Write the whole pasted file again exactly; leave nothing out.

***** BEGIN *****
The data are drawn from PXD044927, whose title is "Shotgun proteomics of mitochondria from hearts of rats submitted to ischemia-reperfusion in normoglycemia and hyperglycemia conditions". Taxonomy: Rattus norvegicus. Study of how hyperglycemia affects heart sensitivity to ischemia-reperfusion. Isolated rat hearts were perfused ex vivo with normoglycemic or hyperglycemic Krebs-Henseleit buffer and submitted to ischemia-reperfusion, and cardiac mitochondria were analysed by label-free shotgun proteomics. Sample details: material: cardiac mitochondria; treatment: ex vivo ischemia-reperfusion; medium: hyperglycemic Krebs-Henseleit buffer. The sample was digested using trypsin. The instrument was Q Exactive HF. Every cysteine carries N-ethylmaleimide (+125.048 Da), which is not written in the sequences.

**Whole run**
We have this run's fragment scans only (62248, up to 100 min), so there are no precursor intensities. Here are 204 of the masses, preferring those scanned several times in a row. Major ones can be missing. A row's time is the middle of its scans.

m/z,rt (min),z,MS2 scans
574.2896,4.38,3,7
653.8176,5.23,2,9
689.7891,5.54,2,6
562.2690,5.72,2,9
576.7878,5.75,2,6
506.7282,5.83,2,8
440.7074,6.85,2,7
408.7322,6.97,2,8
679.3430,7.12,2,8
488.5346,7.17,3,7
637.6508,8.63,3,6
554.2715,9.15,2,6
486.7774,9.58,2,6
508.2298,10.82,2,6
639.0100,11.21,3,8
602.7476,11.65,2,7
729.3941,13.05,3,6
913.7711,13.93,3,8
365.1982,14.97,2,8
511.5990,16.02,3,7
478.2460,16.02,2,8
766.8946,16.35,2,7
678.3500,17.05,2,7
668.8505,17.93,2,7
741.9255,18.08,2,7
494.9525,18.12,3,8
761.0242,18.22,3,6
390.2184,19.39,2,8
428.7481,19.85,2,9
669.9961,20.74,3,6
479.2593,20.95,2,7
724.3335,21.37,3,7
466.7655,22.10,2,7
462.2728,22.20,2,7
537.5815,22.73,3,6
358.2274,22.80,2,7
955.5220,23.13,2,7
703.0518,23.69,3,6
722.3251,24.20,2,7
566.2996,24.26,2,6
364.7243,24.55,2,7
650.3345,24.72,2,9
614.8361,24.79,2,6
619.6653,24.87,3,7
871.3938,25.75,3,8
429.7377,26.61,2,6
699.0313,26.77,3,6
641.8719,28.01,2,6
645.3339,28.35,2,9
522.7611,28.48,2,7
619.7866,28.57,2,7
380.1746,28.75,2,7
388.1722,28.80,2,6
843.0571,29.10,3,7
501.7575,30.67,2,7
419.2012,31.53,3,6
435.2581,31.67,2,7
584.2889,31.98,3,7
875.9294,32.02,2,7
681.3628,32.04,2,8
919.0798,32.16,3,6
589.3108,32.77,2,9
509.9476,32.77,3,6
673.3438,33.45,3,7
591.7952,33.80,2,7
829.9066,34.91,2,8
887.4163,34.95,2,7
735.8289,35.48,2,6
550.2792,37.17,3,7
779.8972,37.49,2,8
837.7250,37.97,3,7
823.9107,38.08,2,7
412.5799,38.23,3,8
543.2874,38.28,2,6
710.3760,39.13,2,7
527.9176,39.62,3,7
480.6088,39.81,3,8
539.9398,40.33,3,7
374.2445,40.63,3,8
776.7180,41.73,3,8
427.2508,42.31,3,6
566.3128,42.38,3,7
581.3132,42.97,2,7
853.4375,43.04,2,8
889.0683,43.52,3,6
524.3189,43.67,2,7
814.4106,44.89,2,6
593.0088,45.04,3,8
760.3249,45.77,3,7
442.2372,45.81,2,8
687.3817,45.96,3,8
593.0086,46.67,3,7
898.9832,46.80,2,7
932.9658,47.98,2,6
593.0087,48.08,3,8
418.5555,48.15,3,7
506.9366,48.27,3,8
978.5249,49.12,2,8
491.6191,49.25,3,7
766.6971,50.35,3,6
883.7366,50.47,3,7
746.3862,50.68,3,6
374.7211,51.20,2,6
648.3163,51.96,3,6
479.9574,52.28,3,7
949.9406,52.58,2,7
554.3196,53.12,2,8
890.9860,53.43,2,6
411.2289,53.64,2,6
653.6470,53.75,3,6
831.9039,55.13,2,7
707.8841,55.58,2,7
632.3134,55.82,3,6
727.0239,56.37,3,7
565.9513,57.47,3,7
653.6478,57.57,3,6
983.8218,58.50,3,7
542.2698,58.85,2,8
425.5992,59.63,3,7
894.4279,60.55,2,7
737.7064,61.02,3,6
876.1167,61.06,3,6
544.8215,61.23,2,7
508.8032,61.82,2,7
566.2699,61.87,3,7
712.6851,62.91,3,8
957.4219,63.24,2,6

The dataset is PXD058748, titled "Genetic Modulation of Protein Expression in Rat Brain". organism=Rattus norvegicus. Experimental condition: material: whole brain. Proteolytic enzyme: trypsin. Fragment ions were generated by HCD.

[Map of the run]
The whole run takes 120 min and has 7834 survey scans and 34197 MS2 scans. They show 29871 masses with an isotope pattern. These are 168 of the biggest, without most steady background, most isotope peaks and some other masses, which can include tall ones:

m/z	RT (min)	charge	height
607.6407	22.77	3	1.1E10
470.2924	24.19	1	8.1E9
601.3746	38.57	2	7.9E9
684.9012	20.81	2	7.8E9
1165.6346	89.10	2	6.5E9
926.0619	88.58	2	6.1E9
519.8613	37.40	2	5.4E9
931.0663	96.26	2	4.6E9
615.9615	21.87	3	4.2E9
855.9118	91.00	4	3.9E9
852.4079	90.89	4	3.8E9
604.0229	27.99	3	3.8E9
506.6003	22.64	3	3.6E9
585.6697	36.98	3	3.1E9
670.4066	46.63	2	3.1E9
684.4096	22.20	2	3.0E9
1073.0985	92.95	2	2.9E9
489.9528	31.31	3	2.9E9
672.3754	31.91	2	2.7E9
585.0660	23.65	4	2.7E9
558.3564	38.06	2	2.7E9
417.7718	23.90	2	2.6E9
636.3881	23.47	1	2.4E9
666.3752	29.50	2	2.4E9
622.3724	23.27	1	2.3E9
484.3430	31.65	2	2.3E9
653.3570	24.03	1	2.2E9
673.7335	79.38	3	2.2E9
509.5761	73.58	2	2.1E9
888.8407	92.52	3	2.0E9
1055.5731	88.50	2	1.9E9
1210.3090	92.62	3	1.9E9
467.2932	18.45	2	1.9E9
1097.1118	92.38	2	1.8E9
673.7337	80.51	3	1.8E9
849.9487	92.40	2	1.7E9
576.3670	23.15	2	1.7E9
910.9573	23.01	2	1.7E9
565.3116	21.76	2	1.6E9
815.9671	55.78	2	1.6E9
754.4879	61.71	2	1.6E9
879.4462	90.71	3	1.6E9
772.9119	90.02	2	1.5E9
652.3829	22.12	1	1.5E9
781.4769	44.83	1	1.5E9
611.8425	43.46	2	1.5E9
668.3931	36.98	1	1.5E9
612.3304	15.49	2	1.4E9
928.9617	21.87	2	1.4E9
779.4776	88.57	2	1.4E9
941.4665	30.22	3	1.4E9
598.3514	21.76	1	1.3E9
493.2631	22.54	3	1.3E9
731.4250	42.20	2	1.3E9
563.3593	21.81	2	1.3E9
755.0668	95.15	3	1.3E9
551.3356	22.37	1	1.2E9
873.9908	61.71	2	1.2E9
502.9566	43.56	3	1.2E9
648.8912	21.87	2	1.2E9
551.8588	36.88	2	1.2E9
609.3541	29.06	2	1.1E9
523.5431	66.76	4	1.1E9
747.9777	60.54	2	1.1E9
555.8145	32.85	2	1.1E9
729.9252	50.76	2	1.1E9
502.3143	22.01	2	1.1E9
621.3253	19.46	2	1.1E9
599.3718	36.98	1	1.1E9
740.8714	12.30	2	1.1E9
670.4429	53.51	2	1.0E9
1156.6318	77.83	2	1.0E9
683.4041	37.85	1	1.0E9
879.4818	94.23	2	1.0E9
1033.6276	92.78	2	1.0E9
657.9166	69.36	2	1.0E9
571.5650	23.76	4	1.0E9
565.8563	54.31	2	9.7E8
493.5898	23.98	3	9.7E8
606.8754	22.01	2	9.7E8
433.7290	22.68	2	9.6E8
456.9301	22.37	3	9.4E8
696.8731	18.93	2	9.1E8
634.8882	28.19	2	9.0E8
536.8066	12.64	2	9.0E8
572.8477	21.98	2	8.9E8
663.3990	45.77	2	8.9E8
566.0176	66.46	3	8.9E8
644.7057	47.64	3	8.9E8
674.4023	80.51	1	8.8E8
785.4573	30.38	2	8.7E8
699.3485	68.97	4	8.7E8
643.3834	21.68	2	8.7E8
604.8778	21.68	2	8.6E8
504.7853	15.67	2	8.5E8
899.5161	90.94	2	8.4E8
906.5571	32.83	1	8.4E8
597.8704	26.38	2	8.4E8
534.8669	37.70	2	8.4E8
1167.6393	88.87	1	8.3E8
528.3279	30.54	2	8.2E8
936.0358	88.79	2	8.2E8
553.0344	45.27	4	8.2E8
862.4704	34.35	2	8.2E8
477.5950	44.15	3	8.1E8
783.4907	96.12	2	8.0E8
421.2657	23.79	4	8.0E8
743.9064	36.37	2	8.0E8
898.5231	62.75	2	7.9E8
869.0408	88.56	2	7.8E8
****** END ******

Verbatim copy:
The data are drawn from PXD044927, whose title is "Shotgun proteomics of mitochondria from hearts of rats submitted to ischemia-reperfusion in normoglycemia and hyperglycemia conditions". Taxonomy: Rattus norvegicus. Study of how hyperglycemia affects heart sensitivity to ischemia-reperfusion. Isolated rat hearts were perfused ex vivo with normoglycemic or hyperglycemic Krebs-Henseleit buffer and submitted to ischemia-reperfusion, and cardiac mitochondria were analysed by label-free shotgun proteomics. Sample details: material: cardiac mitochondria; treatment: ex vivo ischemia-reperfusion; medium: hyperglycemic Krebs-Henseleit buffer. The sample was digested using trypsin. The instrument was Q Exactive HF. Every cysteine carries N-ethylmaleimide (+125.048 Da), which is not written in the sequences.

**Whole run**
We have this run's fragment scans only (62248, up to 100 min), so there are no precursor intensities. Here are 204 of the masses, preferring those scanned several times in a row. Major ones can be missing. A row's time is the middle of its scans.

m/z,rt (min),z,MS2 scans
574.2896,4.38,3,7
653.8176,5.23,2,9
689.7891,5.54,2,6
562.2690,5.72,2,9
576.7878,5.75,2,6
506.7282,5.83,2,8
440.7074,6.85,2,7
408.7322,6.97,2,8
679.3430,7.12,2,8
488.5346,7.17,3,7
637.6508,8.63,3,6
554.2715,9.15,2,6
486.7774,9.58,2,6
508.2298,10.82,2,6
639.0100,11.21,3,8
602.7476,11.65,2,7
729.3941,13.05,3,6
913.7711,13.93,3,8
365.1982,14.97,2,8
511.5990,16.02,3,7
478.2460,16.02,2,8
766.8946,16.35,2,7
678.3500,17.05,2,7
668.8505,17.93,2,7
741.9255,18.08,2,7
494.9525,18.12,3,8
761.0242,18.22,3,6
390.2184,19.39,2,8
428.7481,19.85,2,9
669.9961,20.74,3,6
479.2593,20.95,2,7
724.3335,21.37,3,7
466.7655,22.10,2,7
462.2728,22.20,2,7
537.5815,22.73,3,6
358.2274,22.80,2,7
955.5220,23.13,2,7
703.0518,23.69,3,6
722.3251,24.20,2,7
566.2996,24.26,2,6
364.7243,24.55,2,7
650.3345,24.72,2,9
614.8361,24.79,2,6
619.6653,24.87,3,7
871.3938,25.75,3,8
429.7377,26.61,2,6
699.0313,26.77,3,6
641.8719,28.01,2,6
645.3339,28.35,2,9
522.7611,28.48,2,7
619.7866,28.57,2,7
380.1746,28.75,2,7
388.1722,28.80,2,6
843.0571,29.10,3,7
501.7575,30.67,2,7
419.2012,31.53,3,6
435.2581,31.67,2,7
584.2889,31.98,3,7
875.9294,32.02,2,7
681.3628,32.04,2,8
919.0798,32.16,3,6
589.3108,32.77,2,9
509.9476,32.77,3,6
673.3438,33.45,3,7
591.7952,33.80,2,7
829.9066,34.91,2,8
887.4163,34.95,2,7
735.8289,35.48,2,6
550.2792,37.17,3,7
779.8972,37.49,2,8
837.7250,37.97,3,7
823.9107,38.08,2,7
412.5799,38.23,3,8
543.2874,38.28,2,6
710.3760,39.13,2,7
527.9176,39.62,3,7
480.6088,39.81,3,8
539.9398,40.33,3,7
374.2445,40.63,3,8
776.7180,41.73,3,8
427.2508,42.31,3,6
566.3128,42.38,3,7
581.3132,42.97,2,7
853.4375,43.04,2,8
889.0683,43.52,3,6
524.3189,43.67,2,7
814.4106,44.89,2,6
593.0088,45.04,3,8
760.3249,45.77,3,7
442.2372,45.81,2,8
687.3817,45.96,3,8
593.0086,46.67,3,7
898.9832,46.80,2,7
932.9658,47.98,2,6
593.0087,48.08,3,8
418.5555,48.15,3,7
506.9366,48.27,3,8
978.5249,49.12,2,8
491.6191,49.25,3,7
766.6971,50.35,3,6
883.7366,50.47,3,7
746.3862,50.68,3,6
374.7211,51.20,2,6
648.3163,51.96,3,6
479.9574,52.28,3,7
949.9406,52.58,2,7
554.3196,53.12,2,8
890.9860,53.43,2,6
411.2289,53.64,2,6
653.6470,53.75,3,6
831.9039,55.13,2,7
707.8841,55.58,2,7
632.3134,55.82,3,6
727.0239,56.37,3,7
565.9513,57.47,3,7
653.6478,57.57,3,6
983.8218,58.50,3,7
542.2698,58.85,2,8
425.5992,59.63,3,7
894.4279,60.55,2,7
737.7064,61.02,3,6
876.1167,61.06,3,6
544.8215,61.23,2,7
508.8032,61.82,2,7
566.2699,61.87,3,7
712.6851,62.91,3,8
957.4219,63.24,2,6

The dataset is PXD058748, titled "Genetic Modulation of Protein Expression in Rat Brain". organism=Rattus norvegicus. Experimental condition: material: whole brain. Proteolytic enzyme: trypsin. Fragment ions were generated by HCD.

[Map of the run]
The whole run takes 120 min and has 7834 survey scans and 34197 MS2 scans. They show 29871 masses with an isotope pattern. These are 168 of the biggest, without most steady background, most isotope peaks and some other masses, which can include tall ones:

m/z	RT (min)	charge	height
607.6407	22.77	3	1.1E10
470.2924	24.19	1	8.1E9
601.3746	38.57	2	7.9E9
684.9012	20.81	2	7.8E9
1165.6346	89.10	2	6.5E9
926.0619	88.58	2	6.1E9
519.8613	37.40	2	5.4E9
931.0663	96.26	2	4.6E9
615.9615	21.87	3	4.2E9
855.9118	91.00	4	3.9E9
852.4079	90.89	4	3.8E9
604.0229	27.99	3	3.8E9
506.6003	22.64	3	3.6E9
585.6697	36.98	3	3.1E9
670.4066	46.63	2	3.1E9
684.4096	22.20	2	3.0E9
1073.0985	92.95	2	2.9E9
489.9528	31.31	3	2.9E9
672.3754	31.91	2	2.7E9
585.0660	23.65	4	2.7E9
558.3564	38.06	2	2.7E9
417.7718	23.90	2	2.6E9
636.3881	23.47	1	2.4E9
666.3752	29.50	2	2.4E9
622.3724	23.27	1	2.3E9
484.3430	31.65	2	2.3E9
653.3570	24.03	1	2.2E9
673.7335	79.38	3	2.2E9
509.5761	73.58	2	2.1E9
888.8407	92.52	3	2.0E9
1055.5731	88.50	2	1.9E9
1210.3090	92.62	3	1.9E9
467.2932	18.45	2	1.9E9
1097.1118	92.38	2	1.8E9
673.7337	80.51	3	1.8E9
849.9487	92.40	2	1.7E9
576.3670	23.15	2	1.7E9
910.9573	23.01	2	1.7E9
565.3116	21.76	2	1.6E9
815.9671	55.78	2	1.6E9
754.4879	61.71	2	1.6E9
879.4462	90.71	3	1.6E9
772.9119	90.02	2	1.5E9
652.3829	22.12	1	1.5E9
781.4769	44.83	1	1.5E9
611.8425	43.46	2	1.5E9
668.3931	36.98	1	1.5E9
612.3304	15.49	2	1.4E9
928.9617	21.87	2	1.4E9
779.4776	88.57	2	1.4E9
941.4665	30.22	3	1.4E9
598.3514	21.76	1	1.3E9
493.2631	22.54	3	1.3E9
731.4250	42.20	2	1.3E9
563.3593	21.81	2	1.3E9
755.0668	95.15	3	1.3E9
551.3356	22.37	1	1.2E9
873.9908	61.71	2	1.2E9
502.9566	43.56	3	1.2E9
648.8912	21.87	2	1.2E9
551.8588	36.88	2	1.2E9
609.3541	29.06	2	1.1E9
523.5431	66.76	4	1.1E9
747.9777	60.54	2	1.1E9
555.8145	32.85	2	1.1E9
729.9252	50.76	2	1.1E9
502.3143	22.01	2	1.1E9
621.3253	19.46	2	1.1E9
599.3718	36.98	1	1.1E9
740.8714	12.30	2	1.1E9
670.4429	53.51	2	1.0E9
1156.6318	77.83	2	1.0E9
683.4041	37.85	1	1.0E9
879.4818	94.23	2	1.0E9
1033.6276	92.78	2	1.0E9
657.9166	69.36	2	1.0E9
571.5650	23.76	4	1.0E9
565.8563	54.31	2	9.7E8
493.5898	23.98	3	9.7E8
606.8754	22.01	2	9.7E8
433.7290	22.68	2	9.6E8
456.9301	22.37	3	9.4E8
696.8731	18.93	2	9.1E8
634.8882	28.19	2	9.0E8
536.8066	12.64	2	9.0E8
572.8477	21.98	2	8.9E8
663.3990	45.77	2	8.9E8
566.0176	66.46	3	8.9E8
644.7057	47.64	3	8.9E8
674.4023	80.51	1	8.8E8
785.4573	30.38	2	8.7E8
699.3485	68.97	4	8.7E8
643.3834	21.68	2	8.7E8
604.8778	21.68	2	8.6E8
504.7853	15.67	2	8.5E8
899.5161	90.94	2	8.4E8
906.5571	32.83	1	8.4E8
597.8704	26.38	2	8.4E8
534.8669	37.70	2	8.4E8
1167.6393	88.87	1	8.3E8
528.3279	30.54	2	8.2E8
936.0358	88.79	2	8.2E8
553.0344	45.27	4	8.2E8
862.4704	34.35	2	8.2E8
477.5950	44.15	3	8.1E8
783.4907	96.12	2	8.0E8
421.2657	23.79	4	8.0E8
743.9064	36.37	2	8.0E8
898.5231	62.75	2	7.9E8
869.0408	88.56	2	7.8E8